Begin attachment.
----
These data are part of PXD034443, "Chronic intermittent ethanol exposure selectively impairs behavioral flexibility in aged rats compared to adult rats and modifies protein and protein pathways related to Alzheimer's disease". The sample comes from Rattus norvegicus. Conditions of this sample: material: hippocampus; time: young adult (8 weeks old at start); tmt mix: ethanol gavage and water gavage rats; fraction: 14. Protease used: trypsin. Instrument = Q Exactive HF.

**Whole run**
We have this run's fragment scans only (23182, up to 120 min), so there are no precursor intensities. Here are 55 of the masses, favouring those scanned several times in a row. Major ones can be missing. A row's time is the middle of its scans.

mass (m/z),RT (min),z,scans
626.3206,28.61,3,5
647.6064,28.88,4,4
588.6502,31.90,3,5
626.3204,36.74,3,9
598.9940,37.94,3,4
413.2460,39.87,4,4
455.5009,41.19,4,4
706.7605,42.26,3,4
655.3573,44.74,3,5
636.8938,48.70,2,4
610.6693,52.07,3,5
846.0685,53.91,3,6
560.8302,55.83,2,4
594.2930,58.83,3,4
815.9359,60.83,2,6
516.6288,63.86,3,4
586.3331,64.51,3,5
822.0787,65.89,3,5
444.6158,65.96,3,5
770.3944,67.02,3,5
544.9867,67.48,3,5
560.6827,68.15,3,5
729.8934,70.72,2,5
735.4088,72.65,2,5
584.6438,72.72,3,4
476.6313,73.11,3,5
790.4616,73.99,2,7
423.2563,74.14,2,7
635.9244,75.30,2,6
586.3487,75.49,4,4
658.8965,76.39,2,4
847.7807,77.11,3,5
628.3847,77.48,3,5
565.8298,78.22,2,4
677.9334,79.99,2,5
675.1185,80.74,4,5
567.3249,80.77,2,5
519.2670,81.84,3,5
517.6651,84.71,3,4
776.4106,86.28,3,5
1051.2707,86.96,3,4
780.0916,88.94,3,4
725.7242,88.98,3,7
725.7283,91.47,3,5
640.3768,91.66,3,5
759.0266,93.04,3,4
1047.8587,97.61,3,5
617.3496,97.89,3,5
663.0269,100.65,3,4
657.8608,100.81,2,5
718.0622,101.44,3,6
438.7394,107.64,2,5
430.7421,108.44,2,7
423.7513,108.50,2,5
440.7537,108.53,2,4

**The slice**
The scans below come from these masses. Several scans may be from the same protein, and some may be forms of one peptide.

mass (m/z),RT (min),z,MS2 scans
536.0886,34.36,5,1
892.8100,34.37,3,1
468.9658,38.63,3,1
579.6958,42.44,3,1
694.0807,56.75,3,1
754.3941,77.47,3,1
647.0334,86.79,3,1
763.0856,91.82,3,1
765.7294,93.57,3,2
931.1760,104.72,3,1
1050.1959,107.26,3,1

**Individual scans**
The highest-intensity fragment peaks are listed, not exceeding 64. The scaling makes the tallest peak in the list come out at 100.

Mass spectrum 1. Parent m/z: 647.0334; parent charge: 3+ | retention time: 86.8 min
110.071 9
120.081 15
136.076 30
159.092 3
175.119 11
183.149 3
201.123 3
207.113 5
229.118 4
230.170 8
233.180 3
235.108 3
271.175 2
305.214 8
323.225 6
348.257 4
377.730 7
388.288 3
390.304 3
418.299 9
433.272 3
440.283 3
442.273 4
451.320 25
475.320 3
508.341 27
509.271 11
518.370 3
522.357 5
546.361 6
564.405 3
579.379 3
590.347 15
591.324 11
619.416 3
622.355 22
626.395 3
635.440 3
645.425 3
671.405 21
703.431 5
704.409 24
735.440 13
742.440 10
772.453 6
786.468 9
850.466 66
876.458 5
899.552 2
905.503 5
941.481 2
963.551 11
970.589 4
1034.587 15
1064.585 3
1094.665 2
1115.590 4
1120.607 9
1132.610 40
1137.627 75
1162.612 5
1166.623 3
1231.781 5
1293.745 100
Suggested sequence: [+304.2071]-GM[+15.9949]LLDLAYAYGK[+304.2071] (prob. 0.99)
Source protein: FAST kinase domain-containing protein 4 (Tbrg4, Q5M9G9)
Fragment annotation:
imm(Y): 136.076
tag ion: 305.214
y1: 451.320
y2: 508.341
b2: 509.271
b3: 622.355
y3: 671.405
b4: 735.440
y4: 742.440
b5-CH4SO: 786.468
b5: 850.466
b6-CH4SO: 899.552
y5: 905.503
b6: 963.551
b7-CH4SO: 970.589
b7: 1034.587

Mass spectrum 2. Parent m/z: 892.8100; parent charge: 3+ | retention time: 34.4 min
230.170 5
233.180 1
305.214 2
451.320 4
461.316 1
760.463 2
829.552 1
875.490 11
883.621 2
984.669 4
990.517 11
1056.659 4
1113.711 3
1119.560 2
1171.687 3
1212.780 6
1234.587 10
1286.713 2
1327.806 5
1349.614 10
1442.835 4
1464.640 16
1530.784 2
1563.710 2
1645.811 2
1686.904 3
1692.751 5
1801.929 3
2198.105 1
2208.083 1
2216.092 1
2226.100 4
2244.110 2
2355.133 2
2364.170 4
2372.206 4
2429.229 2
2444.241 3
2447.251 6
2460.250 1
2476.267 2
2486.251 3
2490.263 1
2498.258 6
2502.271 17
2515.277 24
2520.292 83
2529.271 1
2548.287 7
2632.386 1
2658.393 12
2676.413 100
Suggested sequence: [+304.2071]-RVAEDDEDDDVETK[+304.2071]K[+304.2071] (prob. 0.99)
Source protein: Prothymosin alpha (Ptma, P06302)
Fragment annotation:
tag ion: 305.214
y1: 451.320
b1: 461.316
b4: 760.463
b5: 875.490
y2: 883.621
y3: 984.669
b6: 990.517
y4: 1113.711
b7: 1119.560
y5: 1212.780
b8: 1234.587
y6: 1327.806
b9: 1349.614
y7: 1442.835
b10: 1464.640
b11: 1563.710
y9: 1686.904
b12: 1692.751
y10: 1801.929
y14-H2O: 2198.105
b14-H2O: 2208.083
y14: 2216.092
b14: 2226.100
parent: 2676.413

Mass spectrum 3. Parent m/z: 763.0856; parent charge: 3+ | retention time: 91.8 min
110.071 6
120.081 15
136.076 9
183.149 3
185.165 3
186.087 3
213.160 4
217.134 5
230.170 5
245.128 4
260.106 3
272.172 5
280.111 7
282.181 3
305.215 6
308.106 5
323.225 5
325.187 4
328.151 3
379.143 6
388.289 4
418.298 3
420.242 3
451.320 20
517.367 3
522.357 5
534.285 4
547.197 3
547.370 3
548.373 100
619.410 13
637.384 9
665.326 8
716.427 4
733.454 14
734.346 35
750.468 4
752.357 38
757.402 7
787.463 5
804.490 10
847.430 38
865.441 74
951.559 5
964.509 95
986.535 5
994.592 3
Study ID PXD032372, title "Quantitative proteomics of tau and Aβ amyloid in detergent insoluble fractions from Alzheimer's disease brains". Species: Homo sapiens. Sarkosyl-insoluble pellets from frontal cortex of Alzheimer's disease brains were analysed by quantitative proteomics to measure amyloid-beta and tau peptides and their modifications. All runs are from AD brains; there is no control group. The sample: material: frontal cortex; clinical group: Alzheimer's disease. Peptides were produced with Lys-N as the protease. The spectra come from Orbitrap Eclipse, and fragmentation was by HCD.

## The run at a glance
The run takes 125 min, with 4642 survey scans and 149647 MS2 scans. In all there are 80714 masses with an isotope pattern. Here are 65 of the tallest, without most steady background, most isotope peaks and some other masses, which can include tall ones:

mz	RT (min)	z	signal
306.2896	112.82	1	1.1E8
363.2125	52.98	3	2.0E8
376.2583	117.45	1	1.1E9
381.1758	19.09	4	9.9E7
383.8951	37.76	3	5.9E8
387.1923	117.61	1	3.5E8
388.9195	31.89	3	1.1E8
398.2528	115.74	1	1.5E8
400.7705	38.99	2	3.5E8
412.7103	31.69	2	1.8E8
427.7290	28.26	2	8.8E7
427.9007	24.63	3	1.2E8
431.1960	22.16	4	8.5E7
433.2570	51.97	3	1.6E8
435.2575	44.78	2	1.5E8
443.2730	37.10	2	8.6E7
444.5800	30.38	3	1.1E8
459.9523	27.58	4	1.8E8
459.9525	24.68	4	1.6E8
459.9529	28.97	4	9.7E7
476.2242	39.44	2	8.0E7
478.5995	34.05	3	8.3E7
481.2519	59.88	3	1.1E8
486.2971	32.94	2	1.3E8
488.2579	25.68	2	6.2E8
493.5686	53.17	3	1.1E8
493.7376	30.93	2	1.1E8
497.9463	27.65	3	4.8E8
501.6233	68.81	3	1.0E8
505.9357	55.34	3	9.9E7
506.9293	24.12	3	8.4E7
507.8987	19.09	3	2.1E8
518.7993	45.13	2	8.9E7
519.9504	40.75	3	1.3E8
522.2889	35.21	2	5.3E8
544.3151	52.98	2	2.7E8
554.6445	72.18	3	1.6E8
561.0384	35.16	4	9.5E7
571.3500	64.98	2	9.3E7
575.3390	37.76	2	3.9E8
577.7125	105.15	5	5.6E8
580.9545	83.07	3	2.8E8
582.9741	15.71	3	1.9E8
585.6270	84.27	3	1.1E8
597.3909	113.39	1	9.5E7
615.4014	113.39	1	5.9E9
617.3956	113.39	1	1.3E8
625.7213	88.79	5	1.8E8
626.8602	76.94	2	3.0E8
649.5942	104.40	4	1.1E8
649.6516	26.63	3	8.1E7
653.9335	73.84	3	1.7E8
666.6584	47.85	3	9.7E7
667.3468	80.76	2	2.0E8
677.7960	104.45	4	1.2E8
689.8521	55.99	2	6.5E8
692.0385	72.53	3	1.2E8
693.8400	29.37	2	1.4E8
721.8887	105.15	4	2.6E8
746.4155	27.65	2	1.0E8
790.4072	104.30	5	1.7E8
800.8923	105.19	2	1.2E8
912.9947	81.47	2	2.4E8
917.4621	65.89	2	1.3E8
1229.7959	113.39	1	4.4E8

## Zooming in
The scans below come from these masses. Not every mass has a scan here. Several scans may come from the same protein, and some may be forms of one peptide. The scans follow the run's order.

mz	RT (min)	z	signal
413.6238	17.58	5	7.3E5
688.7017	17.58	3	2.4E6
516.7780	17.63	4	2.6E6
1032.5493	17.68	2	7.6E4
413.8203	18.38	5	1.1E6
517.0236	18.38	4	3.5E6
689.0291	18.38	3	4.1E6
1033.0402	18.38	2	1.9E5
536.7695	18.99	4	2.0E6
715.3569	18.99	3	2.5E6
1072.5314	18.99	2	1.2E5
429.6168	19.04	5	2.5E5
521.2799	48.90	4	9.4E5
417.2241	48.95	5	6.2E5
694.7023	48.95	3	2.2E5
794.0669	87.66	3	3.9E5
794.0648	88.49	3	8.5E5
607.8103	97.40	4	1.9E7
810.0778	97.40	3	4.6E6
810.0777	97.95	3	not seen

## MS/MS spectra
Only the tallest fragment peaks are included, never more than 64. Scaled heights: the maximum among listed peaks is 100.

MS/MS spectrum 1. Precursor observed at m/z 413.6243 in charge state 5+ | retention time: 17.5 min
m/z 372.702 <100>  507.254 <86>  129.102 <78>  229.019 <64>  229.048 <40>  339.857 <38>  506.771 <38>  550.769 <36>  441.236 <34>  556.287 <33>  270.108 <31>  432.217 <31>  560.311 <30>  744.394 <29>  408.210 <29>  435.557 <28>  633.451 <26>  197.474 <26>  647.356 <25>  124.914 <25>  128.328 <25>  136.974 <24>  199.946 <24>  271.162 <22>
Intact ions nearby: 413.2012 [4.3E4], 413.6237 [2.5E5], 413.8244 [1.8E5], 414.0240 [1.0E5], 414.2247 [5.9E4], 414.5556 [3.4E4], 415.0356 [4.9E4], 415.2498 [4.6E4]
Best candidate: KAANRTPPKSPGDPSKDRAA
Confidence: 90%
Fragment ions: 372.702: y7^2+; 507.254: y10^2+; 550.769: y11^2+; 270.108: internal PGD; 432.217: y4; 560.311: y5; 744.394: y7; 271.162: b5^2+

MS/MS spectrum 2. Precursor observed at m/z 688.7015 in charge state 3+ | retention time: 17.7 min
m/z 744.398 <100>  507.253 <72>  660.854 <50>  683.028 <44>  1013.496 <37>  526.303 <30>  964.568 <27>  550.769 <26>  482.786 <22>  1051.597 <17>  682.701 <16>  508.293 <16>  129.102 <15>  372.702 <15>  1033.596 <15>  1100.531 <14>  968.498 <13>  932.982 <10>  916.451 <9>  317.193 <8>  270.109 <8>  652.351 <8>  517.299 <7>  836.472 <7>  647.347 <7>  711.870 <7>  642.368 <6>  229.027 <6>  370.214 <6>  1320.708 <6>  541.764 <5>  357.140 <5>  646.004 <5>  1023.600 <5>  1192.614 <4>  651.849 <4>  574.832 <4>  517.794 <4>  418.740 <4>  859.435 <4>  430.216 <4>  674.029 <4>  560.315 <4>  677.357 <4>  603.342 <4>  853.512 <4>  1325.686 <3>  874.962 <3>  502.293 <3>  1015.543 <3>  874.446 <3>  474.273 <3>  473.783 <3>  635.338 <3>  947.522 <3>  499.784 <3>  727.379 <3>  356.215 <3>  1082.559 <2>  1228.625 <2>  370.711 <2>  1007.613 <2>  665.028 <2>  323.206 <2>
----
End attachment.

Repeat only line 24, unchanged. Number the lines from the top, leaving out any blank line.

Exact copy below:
770.3944,67.02,3,5